When Victoria Player told a co-worker her leg was going to be amputated, his response was, “I am so happy for you.” It’s not the usual answer you’d expect. But Victoria – or Torie as she is known to family and friends – doesn’t have a usual story.
It began in 1985, when she was 18 years old. Torie had just graduated high school and while working on a tobacco farm a half-ton metal rack fell on her leg, almost severing her foot.
12 months after the accident, she could still barely walk. Over the next 15 years, Torie was very active, running and playing sports regularly. But she continually had stress fractures on her “good” leg because she had to favour it. “I underwent tons and tons of surgeries on both legs,” she says.
Then, in 2004, Torie developed osteomyelitis, a severe infection in the anklebone of her injured leg. It was a game changer. She was in constant and agonizing pain, and walked around with a portable IV drip that provided antibiotics.
By 2011, Torie thought she’d finally beaten the infection. “I even got a koi and lotus tattoo on my wrist to signify strength in overcoming such a painful experience,” says Torie.
Not even a year later the osteomyelitis returned. “When the doctors brought up the option of amputation in February 2012, I had mixed emotions but most of all what I felt was excitement,” she says. “I had lived in pain for far too long and it was limiting me from doing many of the things I loved to do.”
In April 2012 Torie had amputation surgery, then came to Parkwood Hospital for rehabilitation. Parkwood was a familiar and welcoming place for her. When her grandfather lived there she spent hours walking the gorgeous grounds with him and getting to know staff. When he passed six years ago, Torie started volunteering, bringing her Labrador Retriever as a service dog to visit with patients.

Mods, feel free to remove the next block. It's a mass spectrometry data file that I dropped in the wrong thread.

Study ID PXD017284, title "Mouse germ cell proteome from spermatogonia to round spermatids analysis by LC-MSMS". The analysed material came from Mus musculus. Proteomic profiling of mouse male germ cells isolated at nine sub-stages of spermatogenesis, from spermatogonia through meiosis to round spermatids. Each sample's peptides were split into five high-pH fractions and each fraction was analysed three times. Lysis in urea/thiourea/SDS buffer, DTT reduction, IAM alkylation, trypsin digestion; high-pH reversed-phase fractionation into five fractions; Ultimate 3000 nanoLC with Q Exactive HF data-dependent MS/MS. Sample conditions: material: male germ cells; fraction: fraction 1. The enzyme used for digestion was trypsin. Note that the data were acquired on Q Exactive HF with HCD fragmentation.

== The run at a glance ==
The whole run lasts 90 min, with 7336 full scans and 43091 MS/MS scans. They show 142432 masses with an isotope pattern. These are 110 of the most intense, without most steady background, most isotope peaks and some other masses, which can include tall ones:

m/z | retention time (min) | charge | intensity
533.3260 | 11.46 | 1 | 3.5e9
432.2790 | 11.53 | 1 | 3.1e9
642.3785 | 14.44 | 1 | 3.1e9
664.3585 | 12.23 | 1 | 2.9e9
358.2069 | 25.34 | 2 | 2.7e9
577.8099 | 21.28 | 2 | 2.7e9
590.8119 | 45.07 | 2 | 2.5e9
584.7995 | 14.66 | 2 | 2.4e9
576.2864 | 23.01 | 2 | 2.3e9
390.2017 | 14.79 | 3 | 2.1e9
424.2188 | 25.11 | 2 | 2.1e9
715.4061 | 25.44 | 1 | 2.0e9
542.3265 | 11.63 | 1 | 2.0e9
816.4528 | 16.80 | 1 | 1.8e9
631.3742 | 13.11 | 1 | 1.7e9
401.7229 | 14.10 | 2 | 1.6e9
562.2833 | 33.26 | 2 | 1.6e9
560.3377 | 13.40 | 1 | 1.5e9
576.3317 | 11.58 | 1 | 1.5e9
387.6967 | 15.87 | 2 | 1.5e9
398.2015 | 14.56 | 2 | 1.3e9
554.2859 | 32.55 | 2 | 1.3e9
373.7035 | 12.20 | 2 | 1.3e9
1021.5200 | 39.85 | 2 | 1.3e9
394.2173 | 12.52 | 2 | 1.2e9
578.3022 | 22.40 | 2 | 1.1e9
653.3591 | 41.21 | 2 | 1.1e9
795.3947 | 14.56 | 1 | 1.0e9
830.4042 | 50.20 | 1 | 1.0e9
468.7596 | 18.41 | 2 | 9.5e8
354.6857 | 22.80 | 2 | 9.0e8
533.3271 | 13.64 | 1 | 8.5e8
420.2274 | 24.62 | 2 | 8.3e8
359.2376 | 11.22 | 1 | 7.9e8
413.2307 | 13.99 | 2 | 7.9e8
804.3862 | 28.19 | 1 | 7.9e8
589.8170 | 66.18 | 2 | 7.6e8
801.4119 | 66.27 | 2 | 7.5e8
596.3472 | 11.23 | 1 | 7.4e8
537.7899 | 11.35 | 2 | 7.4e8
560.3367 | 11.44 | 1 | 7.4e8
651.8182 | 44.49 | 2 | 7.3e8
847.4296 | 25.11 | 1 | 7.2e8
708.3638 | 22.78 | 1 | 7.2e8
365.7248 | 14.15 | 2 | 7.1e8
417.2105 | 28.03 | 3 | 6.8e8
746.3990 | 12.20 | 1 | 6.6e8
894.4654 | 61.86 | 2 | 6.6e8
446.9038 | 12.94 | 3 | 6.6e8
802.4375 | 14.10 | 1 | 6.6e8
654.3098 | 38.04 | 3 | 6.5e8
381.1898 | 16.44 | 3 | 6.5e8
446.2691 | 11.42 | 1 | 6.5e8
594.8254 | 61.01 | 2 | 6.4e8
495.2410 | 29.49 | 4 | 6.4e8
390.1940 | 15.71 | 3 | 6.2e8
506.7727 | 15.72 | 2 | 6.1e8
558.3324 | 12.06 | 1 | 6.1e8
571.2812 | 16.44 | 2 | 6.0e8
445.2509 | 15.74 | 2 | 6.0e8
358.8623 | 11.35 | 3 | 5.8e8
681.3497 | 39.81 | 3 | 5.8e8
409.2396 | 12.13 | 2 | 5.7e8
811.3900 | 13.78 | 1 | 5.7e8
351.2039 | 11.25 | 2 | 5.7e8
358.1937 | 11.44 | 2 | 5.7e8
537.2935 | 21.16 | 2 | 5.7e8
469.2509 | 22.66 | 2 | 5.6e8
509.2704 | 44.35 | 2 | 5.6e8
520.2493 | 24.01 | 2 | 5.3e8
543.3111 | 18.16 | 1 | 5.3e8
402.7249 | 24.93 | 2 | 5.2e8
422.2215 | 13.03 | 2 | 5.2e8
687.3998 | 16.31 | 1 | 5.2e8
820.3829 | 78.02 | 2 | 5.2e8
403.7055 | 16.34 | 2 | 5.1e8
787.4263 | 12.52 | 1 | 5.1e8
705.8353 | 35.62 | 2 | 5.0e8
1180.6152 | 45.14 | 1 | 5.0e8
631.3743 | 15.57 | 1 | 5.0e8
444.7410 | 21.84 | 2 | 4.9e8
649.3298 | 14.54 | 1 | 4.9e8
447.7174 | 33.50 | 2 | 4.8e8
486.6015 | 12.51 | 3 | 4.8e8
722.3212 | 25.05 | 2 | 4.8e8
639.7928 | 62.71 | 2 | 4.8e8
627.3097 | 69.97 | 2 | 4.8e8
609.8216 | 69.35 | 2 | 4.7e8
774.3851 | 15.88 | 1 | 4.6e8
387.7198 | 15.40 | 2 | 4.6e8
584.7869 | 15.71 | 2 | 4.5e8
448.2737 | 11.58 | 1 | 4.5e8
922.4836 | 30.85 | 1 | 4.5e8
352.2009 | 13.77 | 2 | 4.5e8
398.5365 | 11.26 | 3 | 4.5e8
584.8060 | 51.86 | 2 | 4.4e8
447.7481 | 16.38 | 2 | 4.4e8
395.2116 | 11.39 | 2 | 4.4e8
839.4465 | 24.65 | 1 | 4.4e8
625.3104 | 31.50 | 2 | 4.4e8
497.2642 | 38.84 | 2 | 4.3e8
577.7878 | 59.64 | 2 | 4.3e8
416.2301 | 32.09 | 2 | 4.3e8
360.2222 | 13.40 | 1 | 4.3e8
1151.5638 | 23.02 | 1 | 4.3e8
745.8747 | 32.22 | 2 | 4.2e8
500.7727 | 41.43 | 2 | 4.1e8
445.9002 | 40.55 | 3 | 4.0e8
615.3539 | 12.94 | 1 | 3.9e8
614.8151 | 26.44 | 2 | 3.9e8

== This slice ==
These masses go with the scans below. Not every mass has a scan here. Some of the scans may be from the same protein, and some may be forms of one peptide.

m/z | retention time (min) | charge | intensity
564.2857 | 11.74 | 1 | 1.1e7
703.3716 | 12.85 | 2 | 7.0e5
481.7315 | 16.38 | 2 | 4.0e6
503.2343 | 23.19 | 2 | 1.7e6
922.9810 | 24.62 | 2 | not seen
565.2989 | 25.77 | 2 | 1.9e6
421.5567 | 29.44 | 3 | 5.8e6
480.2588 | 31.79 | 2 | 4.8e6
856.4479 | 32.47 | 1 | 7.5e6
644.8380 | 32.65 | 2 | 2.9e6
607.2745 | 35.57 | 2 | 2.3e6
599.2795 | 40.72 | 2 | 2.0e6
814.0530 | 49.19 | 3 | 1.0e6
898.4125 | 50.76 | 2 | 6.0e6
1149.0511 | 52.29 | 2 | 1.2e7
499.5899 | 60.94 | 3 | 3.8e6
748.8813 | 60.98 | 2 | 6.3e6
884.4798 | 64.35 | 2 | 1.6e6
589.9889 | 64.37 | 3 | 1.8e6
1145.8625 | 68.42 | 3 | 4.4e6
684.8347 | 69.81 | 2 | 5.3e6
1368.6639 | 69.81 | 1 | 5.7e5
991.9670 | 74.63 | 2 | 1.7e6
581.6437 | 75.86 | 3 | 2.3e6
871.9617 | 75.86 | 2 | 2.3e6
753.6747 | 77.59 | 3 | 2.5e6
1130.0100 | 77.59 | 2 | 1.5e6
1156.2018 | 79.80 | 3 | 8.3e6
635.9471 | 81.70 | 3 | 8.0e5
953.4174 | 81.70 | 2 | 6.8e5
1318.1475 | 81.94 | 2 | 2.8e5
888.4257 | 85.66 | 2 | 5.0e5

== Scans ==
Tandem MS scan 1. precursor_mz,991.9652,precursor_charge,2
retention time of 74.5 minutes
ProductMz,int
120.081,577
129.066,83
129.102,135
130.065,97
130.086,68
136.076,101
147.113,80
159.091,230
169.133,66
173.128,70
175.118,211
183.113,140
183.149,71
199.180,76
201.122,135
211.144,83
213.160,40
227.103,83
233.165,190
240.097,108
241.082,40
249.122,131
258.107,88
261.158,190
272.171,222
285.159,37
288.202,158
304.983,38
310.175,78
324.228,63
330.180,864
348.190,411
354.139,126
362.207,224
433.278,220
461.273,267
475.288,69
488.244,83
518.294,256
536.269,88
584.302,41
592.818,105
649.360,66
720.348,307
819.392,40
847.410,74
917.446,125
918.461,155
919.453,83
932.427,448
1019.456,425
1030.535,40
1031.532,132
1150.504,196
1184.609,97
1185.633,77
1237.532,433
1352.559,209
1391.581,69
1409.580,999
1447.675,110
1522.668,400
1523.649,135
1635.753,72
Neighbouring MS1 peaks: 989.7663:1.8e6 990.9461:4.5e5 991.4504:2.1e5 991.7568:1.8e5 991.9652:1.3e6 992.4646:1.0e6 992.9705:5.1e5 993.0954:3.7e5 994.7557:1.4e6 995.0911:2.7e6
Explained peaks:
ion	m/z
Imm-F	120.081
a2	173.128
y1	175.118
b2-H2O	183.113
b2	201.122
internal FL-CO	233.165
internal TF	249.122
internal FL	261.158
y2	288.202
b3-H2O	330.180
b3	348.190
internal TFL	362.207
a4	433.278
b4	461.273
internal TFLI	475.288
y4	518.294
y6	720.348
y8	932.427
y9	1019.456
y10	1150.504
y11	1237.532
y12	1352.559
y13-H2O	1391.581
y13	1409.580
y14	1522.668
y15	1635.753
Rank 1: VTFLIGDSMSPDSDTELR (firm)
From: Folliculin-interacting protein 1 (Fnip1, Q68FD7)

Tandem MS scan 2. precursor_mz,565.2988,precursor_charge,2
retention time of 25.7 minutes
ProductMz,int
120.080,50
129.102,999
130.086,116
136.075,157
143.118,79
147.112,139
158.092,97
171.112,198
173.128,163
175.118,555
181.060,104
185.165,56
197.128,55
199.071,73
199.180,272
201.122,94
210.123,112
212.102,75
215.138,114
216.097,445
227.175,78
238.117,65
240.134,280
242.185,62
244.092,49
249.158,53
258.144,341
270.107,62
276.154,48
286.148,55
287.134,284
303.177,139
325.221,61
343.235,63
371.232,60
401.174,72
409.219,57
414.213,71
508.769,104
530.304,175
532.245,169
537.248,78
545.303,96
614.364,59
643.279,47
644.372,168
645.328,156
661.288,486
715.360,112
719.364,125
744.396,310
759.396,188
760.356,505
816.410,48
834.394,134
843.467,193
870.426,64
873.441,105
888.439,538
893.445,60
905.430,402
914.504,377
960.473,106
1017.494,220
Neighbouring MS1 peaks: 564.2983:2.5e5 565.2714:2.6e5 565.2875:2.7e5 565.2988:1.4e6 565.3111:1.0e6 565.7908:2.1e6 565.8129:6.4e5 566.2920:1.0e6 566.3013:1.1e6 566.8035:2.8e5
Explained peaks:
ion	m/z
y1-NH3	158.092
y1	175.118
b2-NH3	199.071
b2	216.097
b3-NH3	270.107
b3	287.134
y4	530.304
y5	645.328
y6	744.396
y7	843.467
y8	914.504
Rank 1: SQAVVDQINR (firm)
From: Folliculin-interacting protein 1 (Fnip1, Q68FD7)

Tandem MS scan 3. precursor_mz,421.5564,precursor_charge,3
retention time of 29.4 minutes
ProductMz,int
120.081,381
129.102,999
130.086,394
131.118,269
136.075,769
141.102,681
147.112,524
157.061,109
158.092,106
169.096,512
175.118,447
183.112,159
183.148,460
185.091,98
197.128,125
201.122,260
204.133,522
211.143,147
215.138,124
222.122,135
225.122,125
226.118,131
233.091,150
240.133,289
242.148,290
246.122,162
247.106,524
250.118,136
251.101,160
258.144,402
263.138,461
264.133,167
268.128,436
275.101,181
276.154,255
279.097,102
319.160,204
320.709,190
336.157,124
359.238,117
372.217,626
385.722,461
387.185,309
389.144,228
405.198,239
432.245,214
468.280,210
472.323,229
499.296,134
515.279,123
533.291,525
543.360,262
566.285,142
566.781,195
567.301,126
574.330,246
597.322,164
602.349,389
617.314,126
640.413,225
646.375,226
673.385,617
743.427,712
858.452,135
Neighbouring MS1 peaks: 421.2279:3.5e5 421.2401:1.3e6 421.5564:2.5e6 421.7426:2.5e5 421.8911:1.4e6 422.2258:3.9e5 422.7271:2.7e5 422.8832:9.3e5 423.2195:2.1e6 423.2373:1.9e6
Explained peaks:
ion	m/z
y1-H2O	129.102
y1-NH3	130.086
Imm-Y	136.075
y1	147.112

During her three-week stay in the amputee rehabilitation program, Torie had a rigorous physiotherapy and occupational therapy schedule to learn how to use a prosthetic leg. Through therapeutic recreation she re-learned how to resume many hobbies including gardening and golf.
Torie is now back at work. She skated last winter for the first time in years, and is doing yoga to help with her balance and core strength. She recently completed a 5.5 km run and a 100 km bike ride. Torie and her daughter even tried out for The Amazing Race Canada, making it to the second round of casting.
Of her newfound life as an amputee, Torie says, “I haven’t found anything yet that I can’t do.”
The nursing and therapy team at Parkwood helped me literally every step of"the way,” says Torie, left, with Eliana Caranci, Cheryl Spiers, Nadia Andretta-Whelan and Peter Cox.